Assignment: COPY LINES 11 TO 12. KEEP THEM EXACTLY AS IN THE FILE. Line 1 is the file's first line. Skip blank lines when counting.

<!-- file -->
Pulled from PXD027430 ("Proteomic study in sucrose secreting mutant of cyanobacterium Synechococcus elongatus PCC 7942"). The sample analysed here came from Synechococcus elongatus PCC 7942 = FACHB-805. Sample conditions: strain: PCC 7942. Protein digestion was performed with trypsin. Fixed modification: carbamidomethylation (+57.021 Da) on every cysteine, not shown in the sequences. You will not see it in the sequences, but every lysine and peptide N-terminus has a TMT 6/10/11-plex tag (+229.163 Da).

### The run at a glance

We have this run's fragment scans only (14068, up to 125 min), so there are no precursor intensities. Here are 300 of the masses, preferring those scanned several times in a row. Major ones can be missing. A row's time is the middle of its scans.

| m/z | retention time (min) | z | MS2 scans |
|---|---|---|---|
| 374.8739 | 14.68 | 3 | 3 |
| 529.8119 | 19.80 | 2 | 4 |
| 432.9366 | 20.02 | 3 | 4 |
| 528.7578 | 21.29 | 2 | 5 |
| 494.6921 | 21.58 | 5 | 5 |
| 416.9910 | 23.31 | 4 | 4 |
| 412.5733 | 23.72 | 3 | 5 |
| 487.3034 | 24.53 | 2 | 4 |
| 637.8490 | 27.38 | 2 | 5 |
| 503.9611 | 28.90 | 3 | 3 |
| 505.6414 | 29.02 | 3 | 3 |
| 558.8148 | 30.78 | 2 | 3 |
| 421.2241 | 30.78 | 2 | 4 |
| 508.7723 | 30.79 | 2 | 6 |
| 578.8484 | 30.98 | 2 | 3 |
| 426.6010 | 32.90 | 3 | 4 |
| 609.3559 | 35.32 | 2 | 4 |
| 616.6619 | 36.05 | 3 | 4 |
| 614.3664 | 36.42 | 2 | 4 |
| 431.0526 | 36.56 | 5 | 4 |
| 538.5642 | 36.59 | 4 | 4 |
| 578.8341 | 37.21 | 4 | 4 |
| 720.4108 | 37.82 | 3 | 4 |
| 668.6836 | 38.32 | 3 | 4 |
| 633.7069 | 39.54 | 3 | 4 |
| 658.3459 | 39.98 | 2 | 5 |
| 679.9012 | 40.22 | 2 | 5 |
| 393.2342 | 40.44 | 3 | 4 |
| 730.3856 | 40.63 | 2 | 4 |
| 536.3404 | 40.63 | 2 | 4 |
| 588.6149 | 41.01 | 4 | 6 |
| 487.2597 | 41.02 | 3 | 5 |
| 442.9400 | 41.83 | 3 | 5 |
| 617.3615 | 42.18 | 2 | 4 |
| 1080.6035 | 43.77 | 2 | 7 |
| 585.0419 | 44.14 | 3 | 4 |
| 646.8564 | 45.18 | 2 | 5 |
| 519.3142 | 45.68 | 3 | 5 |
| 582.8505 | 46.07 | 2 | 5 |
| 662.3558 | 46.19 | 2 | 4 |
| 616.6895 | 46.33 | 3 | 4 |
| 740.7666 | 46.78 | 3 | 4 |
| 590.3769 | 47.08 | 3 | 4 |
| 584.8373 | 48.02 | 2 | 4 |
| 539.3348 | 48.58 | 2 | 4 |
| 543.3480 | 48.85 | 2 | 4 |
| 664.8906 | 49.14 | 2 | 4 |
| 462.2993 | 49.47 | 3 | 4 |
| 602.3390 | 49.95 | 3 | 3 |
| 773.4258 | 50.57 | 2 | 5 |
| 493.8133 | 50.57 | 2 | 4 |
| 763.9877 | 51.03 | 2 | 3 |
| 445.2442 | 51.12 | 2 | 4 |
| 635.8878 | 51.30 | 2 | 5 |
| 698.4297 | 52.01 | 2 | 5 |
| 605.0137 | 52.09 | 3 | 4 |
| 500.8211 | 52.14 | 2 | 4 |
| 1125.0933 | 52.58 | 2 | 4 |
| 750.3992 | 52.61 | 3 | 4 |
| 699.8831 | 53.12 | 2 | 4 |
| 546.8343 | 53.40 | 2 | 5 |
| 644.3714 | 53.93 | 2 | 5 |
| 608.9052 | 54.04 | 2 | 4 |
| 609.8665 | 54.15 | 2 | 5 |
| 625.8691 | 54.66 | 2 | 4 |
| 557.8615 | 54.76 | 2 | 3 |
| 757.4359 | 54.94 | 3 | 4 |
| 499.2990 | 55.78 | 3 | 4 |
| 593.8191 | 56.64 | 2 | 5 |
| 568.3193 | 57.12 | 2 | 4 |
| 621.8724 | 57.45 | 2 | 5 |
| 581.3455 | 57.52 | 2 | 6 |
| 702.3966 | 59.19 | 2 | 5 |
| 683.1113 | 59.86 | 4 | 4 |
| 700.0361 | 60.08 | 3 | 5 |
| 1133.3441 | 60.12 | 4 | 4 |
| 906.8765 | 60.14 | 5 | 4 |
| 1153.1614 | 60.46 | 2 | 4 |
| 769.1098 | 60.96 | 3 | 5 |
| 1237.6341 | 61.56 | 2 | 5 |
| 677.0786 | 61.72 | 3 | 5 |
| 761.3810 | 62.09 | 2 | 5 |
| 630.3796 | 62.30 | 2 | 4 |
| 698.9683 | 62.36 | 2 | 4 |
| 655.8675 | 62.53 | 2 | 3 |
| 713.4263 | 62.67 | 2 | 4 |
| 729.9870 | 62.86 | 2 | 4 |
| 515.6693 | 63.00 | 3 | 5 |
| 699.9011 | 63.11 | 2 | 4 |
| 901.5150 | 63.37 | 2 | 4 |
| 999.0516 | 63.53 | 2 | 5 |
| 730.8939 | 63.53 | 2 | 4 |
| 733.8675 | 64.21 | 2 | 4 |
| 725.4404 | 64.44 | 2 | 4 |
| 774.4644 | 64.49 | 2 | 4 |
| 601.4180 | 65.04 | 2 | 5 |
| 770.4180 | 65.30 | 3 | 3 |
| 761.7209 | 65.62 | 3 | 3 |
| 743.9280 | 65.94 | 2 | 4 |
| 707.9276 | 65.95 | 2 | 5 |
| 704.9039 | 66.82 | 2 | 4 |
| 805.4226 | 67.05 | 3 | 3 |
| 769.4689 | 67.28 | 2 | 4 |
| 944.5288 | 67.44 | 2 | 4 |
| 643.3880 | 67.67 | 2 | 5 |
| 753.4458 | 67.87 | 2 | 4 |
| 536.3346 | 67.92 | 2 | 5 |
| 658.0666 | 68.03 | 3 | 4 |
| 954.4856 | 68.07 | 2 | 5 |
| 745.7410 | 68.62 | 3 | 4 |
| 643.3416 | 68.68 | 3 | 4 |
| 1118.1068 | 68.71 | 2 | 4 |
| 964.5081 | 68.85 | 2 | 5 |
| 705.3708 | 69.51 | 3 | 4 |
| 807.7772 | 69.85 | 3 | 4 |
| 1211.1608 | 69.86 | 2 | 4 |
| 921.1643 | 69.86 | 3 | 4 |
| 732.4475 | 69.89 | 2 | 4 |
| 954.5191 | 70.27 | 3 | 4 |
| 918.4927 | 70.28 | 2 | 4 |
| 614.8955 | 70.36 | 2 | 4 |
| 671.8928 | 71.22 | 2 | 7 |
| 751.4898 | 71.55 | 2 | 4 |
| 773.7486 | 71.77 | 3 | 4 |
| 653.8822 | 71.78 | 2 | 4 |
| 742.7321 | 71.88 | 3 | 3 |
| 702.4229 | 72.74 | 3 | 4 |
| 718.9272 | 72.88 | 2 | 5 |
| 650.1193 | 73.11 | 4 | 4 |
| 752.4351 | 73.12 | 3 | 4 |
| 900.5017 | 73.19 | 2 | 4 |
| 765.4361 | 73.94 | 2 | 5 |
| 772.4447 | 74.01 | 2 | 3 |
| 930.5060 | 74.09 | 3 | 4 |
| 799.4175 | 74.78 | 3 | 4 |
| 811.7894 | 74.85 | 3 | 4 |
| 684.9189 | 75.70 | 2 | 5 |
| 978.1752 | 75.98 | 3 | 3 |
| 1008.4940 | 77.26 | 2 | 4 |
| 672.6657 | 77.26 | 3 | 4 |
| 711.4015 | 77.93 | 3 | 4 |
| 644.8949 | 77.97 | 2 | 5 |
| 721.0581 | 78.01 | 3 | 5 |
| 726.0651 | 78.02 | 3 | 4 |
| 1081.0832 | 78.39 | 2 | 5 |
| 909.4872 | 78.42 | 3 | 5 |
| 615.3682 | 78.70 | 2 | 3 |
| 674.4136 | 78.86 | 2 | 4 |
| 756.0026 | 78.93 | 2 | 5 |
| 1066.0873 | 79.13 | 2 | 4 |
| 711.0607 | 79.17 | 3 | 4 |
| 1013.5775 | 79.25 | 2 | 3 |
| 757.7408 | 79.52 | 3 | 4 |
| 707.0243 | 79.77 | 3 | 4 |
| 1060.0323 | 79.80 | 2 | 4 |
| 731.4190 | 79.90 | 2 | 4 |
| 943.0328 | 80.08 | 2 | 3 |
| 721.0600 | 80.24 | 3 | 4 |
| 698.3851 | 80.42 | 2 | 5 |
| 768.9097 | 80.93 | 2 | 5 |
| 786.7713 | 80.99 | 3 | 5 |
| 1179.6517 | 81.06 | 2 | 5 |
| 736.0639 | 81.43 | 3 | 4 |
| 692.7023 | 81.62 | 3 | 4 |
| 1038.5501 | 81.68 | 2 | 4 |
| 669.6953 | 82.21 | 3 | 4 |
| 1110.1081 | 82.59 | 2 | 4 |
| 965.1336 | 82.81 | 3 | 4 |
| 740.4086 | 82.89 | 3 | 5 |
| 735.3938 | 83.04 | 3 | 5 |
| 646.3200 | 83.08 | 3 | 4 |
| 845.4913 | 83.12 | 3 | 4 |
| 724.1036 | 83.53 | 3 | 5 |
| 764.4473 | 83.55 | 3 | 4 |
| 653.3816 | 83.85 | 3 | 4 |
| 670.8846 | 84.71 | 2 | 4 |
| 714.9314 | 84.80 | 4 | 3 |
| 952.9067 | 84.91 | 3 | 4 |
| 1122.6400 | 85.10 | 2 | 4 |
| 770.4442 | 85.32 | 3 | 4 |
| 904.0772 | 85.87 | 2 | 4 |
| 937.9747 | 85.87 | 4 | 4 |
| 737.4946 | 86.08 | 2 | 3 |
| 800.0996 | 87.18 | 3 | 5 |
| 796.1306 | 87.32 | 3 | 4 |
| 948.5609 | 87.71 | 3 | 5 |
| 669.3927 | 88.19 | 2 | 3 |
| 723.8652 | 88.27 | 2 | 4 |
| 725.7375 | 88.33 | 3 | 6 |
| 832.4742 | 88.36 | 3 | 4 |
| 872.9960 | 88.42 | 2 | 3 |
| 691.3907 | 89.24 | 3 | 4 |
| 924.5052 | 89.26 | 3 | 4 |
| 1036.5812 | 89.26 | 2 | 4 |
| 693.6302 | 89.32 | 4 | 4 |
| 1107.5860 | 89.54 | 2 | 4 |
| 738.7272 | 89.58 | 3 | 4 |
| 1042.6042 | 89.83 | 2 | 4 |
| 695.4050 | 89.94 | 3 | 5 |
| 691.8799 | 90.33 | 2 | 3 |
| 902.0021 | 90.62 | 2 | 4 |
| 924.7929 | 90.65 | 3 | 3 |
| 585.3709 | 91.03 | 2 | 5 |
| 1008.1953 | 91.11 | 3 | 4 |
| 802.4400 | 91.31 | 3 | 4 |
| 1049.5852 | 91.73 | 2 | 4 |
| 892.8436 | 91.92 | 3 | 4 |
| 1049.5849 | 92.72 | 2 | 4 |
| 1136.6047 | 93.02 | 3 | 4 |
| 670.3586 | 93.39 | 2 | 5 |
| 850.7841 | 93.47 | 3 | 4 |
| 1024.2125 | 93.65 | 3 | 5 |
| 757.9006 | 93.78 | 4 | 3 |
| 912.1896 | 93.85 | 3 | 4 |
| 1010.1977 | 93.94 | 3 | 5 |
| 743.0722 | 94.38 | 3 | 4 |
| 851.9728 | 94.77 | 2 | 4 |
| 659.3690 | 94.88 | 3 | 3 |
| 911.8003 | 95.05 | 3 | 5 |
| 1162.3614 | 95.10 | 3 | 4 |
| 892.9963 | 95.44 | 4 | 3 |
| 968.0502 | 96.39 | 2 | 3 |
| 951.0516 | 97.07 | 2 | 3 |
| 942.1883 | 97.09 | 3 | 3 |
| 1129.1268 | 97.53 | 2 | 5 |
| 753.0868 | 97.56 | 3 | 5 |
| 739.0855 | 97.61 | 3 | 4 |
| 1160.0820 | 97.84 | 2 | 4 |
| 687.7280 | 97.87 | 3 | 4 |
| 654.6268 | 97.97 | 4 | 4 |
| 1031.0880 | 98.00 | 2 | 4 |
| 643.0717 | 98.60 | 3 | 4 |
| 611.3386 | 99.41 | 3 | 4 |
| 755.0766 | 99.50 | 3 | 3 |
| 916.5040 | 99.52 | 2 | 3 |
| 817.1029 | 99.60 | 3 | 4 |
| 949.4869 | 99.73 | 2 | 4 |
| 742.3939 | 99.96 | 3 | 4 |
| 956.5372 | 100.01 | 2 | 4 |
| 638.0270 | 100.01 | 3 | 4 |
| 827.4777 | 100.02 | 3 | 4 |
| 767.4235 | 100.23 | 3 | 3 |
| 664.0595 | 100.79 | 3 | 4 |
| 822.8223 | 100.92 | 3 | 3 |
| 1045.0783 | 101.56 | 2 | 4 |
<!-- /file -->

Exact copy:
| 416.9910 | 23.31 | 4 | 4 |
| 412.5733 | 23.72 | 3 | 5 |